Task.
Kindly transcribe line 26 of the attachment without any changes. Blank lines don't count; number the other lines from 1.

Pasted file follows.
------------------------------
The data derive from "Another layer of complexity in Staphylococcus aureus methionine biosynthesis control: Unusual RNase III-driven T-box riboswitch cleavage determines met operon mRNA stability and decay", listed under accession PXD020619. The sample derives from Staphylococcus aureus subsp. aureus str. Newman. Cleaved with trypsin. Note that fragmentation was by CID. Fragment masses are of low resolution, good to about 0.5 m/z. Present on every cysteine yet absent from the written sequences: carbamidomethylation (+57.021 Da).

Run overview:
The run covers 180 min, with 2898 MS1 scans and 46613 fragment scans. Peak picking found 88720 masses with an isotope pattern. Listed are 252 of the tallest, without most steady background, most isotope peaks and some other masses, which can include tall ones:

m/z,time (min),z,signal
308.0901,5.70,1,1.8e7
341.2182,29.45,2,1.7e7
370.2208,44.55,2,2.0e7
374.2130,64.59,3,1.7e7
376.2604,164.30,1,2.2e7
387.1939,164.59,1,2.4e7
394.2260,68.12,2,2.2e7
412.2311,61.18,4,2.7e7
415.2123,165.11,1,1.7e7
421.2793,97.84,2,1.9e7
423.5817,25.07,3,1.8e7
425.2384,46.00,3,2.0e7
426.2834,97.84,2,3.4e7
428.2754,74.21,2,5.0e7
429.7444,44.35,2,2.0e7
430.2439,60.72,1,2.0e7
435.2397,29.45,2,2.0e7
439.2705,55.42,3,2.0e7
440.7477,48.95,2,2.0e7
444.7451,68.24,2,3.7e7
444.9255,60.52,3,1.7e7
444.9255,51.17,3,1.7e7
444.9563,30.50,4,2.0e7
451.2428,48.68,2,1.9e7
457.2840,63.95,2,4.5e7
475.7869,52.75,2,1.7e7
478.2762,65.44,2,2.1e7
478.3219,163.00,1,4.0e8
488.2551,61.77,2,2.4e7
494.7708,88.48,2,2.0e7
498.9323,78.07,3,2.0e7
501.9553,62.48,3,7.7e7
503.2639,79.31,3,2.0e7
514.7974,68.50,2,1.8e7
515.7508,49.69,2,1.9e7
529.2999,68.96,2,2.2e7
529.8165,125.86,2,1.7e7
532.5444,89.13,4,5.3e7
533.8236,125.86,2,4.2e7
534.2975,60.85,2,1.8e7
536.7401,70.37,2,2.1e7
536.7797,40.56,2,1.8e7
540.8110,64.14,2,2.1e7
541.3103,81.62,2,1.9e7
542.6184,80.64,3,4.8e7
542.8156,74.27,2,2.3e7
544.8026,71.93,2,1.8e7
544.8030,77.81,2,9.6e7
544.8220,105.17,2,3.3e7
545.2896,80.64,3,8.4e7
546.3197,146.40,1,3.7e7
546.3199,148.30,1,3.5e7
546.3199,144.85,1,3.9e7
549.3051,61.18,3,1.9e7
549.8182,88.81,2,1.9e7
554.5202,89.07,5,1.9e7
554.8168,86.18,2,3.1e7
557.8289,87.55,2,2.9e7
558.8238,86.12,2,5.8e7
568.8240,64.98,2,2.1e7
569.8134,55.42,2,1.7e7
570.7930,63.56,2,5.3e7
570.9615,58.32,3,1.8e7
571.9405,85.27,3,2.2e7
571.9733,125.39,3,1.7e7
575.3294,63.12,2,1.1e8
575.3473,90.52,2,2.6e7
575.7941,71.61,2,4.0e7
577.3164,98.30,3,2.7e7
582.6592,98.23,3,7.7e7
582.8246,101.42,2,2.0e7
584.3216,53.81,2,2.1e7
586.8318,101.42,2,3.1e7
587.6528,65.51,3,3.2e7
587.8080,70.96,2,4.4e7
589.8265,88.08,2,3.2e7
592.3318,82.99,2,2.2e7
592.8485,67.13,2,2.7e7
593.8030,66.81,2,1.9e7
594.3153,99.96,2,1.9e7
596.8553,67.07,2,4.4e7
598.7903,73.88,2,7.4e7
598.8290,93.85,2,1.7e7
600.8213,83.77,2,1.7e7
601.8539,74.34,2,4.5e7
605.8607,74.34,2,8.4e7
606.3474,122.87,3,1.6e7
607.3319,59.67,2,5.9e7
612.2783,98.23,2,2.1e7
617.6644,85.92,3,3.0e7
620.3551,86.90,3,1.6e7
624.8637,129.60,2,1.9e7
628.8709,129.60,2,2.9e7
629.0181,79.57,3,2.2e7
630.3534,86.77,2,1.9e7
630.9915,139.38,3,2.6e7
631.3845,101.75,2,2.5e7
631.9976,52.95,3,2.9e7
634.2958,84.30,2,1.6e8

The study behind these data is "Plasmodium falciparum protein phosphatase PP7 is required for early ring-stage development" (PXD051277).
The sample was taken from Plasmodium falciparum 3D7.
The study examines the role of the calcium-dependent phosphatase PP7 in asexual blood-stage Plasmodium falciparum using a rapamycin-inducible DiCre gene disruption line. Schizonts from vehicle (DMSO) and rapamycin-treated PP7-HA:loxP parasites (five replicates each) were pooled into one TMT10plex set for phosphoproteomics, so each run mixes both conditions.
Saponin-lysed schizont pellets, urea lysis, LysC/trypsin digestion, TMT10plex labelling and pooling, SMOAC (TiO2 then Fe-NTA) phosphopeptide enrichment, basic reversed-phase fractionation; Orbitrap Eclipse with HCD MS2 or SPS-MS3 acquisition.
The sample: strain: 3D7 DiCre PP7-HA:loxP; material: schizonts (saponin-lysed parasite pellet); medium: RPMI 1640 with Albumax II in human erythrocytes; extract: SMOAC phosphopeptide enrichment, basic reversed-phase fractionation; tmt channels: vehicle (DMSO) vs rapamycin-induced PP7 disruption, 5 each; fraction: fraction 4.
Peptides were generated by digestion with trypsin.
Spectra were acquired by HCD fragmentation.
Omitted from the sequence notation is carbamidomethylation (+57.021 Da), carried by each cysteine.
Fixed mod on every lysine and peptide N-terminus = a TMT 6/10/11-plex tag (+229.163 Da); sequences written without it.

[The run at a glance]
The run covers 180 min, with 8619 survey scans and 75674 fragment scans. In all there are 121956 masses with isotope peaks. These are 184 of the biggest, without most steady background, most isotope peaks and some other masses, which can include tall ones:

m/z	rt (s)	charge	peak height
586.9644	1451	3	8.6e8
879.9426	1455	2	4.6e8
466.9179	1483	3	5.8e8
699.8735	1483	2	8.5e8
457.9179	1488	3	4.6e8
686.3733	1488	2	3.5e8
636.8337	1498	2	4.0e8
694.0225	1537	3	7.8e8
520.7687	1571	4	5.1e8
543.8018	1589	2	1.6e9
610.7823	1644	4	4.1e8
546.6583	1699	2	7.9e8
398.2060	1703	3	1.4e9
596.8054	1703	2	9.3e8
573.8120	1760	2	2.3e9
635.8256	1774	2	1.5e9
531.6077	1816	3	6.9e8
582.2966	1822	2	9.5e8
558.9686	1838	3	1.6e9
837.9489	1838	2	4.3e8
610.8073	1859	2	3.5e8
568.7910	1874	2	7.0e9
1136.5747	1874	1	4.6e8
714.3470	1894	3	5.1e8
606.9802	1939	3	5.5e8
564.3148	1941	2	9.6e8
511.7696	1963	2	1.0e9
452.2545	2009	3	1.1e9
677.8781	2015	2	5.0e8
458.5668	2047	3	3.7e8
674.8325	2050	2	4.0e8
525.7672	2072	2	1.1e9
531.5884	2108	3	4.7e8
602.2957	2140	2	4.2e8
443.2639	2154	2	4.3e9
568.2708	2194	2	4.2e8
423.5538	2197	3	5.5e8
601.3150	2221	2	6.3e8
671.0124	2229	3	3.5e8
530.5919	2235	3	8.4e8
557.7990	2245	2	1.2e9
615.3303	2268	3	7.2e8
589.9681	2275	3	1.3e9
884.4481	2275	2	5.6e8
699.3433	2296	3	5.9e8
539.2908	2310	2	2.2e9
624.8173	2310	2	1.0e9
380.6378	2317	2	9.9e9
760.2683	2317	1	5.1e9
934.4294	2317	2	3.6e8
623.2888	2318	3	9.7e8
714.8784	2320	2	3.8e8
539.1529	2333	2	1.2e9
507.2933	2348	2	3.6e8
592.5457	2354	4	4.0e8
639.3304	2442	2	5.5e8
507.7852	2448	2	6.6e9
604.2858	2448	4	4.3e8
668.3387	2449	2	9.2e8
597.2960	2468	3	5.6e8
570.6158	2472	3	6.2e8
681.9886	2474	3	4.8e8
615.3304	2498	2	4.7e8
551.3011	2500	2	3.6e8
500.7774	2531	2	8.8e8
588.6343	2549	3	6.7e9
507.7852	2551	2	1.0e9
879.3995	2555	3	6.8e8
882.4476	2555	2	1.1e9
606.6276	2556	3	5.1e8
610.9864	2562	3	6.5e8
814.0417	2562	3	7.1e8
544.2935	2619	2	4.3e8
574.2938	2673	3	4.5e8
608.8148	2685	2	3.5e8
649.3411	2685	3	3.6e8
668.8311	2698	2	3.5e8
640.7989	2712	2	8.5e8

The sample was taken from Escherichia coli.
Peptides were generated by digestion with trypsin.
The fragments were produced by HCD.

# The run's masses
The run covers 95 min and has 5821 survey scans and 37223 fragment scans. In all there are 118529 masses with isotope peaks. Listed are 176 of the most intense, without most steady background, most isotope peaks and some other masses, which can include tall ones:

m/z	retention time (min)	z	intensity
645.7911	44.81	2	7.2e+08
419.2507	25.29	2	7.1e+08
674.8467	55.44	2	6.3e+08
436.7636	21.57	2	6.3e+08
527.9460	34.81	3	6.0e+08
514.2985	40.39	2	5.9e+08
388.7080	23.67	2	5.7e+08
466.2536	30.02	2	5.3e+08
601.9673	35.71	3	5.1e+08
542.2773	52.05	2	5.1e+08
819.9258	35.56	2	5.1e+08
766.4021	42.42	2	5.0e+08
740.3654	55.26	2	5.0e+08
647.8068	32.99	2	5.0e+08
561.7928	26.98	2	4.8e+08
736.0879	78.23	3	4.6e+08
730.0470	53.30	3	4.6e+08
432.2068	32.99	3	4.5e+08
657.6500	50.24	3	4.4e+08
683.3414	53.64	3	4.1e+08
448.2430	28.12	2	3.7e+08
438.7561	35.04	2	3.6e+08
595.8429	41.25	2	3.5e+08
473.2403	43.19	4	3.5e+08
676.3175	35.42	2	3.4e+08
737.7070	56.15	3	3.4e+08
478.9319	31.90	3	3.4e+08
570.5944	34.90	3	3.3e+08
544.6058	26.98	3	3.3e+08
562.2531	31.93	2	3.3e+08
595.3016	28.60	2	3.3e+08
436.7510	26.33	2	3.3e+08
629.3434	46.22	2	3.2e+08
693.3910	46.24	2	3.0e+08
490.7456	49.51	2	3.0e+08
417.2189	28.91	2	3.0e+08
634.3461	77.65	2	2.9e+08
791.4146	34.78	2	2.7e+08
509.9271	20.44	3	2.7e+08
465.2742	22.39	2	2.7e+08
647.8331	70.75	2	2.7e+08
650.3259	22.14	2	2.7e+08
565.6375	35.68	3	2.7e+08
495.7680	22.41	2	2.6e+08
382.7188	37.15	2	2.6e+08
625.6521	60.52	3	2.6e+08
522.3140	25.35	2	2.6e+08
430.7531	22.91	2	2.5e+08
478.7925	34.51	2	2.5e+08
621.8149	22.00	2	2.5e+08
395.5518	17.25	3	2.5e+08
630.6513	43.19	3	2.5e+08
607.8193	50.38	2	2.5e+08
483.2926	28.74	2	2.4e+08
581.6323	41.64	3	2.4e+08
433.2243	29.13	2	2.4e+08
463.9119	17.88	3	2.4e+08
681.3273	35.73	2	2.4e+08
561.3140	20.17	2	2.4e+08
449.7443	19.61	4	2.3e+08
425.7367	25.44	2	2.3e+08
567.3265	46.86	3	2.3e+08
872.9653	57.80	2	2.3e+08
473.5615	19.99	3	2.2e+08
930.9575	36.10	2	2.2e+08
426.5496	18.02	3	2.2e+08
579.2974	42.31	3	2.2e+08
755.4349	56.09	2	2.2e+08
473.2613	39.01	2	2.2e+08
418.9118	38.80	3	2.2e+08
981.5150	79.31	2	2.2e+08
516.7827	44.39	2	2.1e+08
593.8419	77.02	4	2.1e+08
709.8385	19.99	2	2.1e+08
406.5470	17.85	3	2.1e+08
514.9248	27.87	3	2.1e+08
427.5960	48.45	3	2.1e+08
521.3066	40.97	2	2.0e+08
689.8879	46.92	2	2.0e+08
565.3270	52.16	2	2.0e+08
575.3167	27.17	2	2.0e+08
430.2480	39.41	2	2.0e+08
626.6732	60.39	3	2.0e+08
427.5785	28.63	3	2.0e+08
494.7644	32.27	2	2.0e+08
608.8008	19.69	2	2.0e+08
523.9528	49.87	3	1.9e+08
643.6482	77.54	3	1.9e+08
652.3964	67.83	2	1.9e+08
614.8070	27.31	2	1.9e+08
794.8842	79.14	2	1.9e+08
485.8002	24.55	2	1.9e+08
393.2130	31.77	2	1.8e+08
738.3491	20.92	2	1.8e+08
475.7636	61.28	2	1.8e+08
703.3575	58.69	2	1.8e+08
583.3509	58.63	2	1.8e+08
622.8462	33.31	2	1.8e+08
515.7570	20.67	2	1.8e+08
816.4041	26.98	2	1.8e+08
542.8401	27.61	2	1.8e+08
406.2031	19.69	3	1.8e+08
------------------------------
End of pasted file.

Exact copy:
444.9255,51.17,3,1.7e7